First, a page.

Revelation of the day/week/month/year

Thanks to this Lyle Spencer interview with Vin Scully on MLB.com, we learn that the night Scully broadcast the Dodgers’ 1955 Game 7 World Series win, he went on a date with future “Sesame Street” creator Joan Ganz Cooney.

… “After the third out, Johnny Podres having shut them out, I was taken in a car to the Lexington Hotel with some other Dodgers people,” Scully said. “I had a date, and I left the group to get my car and go pick her up. We drove over to Brooklyn for the party at the Bossert Hotel.

“It was like V-J Day and V-E Day rolled into one when we came out of the tunnel. There were thousands of people on the sidewalks leading to the hotel. There were policemen, and parking attendants who took your car about a block from the hotel. Walking down that street to the hotel, that was an unforgettable scene.”

Young Vin really knew how to impress a date.

“Her name was Joan Ganz,” Scully said. “She was from Arizona. I’m pretty sure she later became the creator of ‘Sesame Street.’ You can check on that. We liked each other and stayed in touch, but it never got serious. I haven’t told this story, but what the heck. That was a long time ago.”

An internet check confirmed Scully’s recollection of the future of Ms. Ganz, a publicist in New York City when they met. In 1966, Joan Ganz Cooney oversaw and directed the creation of “Sesame Street,” which premiered in 1969. As the first executive director for Children’s Television Workshop, she was among the groundbreaking female executives in American television.

A Presidential Medal of Freedom award winner in 1995, Ganz Cooney was elected in 1989 to the Academy of Television Arts and Sciences Hall of Fame, and three years later was inducted into the National Women’s Hall of Fame. Her date that memorable October night in 1955 also is a Hall of Famer, of the Cooperstown variety. …

  • Anonymous

    “Dodger baseball is brought to you by the letter U, easternmost vowel in order, westernmost in flavor!”

  • Anonymous

    And by the number 42!

  • Anonymous

    In the Ken Burns documentary Vinny does a beautiful recollection of the trip from the Lexington Hotel back to Brooklyn.

  • Anonymous

    Wow! Small world. What an interesting story. Thanks for posting, Jon.

  • http://profiles.google.com/michaelgreen327 Michael Green

    Great to see you popping in, Jon.  Vin actually did tell the story before, but nearly 40 years ago.  In 1975, The Complete Handbook of Baseball had a profile of him by Bill Libby, a longtime freelance writer, inspired by Vin’s return to national TV in the 1974 World Series–his first baseball appearance since the last Dodger World Series in 1966.  I guess he’s allowed to tell it every 40 years.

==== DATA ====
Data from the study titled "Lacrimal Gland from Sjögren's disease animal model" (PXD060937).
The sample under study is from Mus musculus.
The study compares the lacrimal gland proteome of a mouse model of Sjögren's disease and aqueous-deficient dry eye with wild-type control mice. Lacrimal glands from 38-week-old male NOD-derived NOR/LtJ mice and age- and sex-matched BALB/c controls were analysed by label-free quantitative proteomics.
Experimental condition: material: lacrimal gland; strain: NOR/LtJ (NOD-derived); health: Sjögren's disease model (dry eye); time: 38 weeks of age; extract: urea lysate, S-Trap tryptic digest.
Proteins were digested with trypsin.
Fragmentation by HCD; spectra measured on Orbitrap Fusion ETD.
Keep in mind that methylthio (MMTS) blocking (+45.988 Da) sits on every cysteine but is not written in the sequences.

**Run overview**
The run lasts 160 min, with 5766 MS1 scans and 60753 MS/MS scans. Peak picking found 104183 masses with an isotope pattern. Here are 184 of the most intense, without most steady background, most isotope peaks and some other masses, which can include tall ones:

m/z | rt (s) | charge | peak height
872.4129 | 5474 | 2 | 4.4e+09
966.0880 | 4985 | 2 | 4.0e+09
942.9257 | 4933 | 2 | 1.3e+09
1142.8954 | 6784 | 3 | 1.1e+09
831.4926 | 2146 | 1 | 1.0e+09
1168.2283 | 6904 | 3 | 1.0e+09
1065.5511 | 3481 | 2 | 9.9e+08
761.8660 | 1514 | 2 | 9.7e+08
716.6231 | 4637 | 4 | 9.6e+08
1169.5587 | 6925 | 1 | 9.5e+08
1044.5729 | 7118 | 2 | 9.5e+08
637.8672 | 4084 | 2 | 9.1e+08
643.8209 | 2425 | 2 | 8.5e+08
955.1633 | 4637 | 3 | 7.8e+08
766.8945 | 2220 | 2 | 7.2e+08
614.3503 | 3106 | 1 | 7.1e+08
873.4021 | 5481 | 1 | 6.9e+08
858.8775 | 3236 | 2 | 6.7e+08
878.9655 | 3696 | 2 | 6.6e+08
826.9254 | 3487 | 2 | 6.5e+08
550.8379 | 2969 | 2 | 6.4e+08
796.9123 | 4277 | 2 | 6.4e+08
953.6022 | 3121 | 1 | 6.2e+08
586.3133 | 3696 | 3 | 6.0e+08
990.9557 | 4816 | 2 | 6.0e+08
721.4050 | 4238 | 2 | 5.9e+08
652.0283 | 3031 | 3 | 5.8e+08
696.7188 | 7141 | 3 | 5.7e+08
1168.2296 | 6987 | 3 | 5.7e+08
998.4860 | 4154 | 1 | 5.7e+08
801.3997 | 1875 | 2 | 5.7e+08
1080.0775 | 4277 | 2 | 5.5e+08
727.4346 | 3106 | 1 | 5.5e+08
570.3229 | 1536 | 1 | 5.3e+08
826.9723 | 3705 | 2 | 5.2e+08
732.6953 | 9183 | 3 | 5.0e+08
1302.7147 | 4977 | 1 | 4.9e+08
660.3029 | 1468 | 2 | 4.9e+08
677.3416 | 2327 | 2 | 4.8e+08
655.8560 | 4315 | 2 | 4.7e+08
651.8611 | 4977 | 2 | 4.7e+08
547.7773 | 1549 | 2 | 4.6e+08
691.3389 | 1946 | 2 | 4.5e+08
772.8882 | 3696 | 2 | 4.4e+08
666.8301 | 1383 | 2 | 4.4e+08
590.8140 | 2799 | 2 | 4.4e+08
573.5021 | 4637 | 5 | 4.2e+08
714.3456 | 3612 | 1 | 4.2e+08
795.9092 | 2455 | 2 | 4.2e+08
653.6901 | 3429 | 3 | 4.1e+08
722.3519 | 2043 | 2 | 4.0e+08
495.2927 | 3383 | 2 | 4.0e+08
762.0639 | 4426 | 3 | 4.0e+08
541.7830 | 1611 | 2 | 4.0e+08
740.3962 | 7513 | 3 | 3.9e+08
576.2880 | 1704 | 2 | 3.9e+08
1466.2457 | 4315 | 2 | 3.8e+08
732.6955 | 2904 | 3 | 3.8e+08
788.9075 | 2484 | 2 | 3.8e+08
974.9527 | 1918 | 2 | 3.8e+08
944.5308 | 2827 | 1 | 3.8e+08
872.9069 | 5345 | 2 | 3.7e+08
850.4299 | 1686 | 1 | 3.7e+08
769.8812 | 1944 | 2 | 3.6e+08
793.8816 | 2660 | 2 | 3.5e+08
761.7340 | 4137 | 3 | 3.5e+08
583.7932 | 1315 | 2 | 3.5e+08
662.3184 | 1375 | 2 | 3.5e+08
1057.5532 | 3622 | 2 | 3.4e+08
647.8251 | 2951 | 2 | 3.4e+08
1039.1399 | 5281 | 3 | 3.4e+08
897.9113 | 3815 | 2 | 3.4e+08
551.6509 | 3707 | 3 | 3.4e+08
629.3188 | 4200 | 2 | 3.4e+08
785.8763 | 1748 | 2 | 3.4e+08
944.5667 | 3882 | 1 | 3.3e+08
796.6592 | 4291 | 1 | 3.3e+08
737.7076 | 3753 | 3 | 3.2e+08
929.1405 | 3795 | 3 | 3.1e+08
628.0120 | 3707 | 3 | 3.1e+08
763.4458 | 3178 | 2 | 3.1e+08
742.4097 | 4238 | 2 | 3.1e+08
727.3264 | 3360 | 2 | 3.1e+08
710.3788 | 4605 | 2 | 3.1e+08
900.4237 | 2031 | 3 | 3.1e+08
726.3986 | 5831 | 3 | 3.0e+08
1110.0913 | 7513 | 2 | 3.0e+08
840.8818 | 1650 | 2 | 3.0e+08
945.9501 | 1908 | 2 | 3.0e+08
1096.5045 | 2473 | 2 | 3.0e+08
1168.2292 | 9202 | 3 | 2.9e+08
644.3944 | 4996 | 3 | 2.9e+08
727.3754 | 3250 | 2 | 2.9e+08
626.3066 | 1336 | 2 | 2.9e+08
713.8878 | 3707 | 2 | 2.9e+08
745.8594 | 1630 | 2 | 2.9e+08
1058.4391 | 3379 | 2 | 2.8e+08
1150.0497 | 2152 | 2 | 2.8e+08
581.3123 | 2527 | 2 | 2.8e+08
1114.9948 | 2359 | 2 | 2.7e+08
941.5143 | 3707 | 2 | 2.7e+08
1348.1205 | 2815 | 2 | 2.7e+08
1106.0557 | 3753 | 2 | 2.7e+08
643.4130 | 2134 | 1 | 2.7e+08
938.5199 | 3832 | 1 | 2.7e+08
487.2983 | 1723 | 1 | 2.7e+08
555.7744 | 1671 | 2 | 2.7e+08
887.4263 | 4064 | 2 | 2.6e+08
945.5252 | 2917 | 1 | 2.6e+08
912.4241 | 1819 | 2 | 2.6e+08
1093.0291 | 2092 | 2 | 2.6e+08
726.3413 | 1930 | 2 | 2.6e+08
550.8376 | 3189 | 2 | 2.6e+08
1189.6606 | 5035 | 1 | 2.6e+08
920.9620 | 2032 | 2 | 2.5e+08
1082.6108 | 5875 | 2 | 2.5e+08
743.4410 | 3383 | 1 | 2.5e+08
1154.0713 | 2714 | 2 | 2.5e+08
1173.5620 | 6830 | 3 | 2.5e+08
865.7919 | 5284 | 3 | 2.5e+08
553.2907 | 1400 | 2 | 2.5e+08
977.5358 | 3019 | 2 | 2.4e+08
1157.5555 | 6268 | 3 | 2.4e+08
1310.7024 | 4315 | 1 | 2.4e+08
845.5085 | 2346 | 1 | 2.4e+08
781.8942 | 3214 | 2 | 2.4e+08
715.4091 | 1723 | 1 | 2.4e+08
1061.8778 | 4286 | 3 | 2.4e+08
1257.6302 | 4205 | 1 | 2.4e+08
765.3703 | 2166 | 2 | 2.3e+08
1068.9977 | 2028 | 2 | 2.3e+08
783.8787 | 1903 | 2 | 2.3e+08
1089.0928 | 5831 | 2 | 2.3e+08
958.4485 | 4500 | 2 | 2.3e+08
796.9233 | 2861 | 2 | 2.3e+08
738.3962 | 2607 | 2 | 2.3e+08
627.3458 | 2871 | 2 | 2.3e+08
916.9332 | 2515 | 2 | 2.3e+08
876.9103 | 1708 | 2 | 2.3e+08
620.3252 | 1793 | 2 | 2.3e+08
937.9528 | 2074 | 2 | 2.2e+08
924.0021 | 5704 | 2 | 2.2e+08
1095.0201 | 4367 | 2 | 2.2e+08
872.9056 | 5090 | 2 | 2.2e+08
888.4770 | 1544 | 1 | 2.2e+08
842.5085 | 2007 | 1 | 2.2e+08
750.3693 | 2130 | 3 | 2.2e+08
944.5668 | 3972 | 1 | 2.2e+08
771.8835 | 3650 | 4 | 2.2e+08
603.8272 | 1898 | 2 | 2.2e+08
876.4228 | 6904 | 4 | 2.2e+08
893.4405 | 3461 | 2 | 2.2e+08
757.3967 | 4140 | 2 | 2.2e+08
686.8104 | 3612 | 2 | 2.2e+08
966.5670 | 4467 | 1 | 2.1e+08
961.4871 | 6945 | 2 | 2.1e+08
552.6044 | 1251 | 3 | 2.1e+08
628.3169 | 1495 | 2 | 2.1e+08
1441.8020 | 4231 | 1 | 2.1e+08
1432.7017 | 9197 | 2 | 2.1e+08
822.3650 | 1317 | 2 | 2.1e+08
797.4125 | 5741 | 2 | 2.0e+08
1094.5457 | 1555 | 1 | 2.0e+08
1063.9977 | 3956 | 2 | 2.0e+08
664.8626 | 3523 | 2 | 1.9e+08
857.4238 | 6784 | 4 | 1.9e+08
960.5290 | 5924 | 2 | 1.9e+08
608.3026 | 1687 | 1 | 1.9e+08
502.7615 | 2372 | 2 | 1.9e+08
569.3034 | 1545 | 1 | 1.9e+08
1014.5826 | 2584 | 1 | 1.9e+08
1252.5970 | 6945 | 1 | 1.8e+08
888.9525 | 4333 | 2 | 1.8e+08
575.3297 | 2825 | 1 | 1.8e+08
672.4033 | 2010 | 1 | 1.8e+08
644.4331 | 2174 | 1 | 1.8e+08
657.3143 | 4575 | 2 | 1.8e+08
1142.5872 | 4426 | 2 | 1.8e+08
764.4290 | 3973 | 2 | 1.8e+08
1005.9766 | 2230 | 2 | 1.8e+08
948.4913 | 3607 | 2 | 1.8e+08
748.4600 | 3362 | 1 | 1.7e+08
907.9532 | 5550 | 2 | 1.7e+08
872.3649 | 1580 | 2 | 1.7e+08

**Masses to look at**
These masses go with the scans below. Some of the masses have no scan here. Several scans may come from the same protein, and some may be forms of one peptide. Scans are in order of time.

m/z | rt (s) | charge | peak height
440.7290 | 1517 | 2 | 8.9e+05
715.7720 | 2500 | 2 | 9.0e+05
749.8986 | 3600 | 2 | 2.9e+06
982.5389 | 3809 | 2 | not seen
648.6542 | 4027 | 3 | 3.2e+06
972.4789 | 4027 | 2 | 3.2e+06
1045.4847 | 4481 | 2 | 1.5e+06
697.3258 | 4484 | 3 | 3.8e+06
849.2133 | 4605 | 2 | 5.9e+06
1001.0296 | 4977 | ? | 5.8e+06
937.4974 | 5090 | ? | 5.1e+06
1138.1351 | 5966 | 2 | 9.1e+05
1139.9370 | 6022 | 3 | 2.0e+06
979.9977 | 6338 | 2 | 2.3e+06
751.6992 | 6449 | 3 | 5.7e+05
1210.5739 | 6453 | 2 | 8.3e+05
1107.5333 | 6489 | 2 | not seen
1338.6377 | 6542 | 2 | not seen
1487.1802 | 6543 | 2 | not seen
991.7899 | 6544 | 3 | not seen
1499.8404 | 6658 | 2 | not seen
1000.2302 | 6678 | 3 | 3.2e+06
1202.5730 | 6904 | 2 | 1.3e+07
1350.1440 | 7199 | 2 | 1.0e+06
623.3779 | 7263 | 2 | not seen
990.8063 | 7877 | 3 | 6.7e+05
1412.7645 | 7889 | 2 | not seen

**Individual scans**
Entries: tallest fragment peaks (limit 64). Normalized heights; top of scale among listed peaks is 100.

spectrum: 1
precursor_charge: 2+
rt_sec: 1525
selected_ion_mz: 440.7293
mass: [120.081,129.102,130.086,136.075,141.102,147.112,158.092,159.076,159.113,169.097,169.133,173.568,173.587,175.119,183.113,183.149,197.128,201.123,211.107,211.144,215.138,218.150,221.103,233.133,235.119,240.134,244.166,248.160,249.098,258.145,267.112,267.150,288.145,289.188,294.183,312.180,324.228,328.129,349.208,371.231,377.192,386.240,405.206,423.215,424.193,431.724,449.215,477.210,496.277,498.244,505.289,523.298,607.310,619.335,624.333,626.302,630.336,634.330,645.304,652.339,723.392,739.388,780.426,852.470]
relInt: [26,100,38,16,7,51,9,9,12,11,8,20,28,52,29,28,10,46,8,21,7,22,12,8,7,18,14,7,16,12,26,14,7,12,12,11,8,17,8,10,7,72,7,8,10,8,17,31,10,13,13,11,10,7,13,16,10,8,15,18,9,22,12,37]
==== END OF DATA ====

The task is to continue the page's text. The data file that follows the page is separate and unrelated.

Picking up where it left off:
• Anonymous

    Like donuts, is there anything Vin can’t do?

  • http://profiles.google.com/michaelgreen327 Michael Green

    By the way, a friend of mine who worked at KDWN in Las Vegas told me that before going on the air, one of the announcers would come on the line to provide a weather update and then they could hear the mike check.  So they would hear Vin checking:  “One, two, three, four, five … five, four, three, two, one.”  One day they played it on the air as “Vin’s Audition for Sesame Street.”

    • Anonymous

       Sure wish KDWN would carry the Dodger games again.

  • http://www.dodgerthoughts.com/ Jon Weisman

    Test

  • Anonymous

    Jon:

    Are you directly affected by the demise of Daily Variety?

    • http://www.dodgerthoughts.com/ Jon Weisman

      In terms of job security, no.

  • Anonymous

    The closer it gets to opening day, the more I miss your posts, Jon.

    • http://www.dodgerthoughts.com/ Jon Weisman

      I seriously almost posted on Hanley Ramirez yesterday and simply ran out of time. It was my youngest son’s birthday, so I was again preoccupied.

      I would love to figure out how to get things going again. I am going to write something Opening Day – I’m taking the day off work.

      • Anonymous

        Wouldn’t it be a pleasant surprise if Cruz fielded and hit at the shortstop spot and Uribe did the same at third. Hanley gets to get his full spring training in at ss while recuperating plus when Hanley comes back, Uribe either becomes tradeable or plays lots of first base. Hanley’s injury would then be helpful.

        • Anonymous

          That upside kind of makes sense :)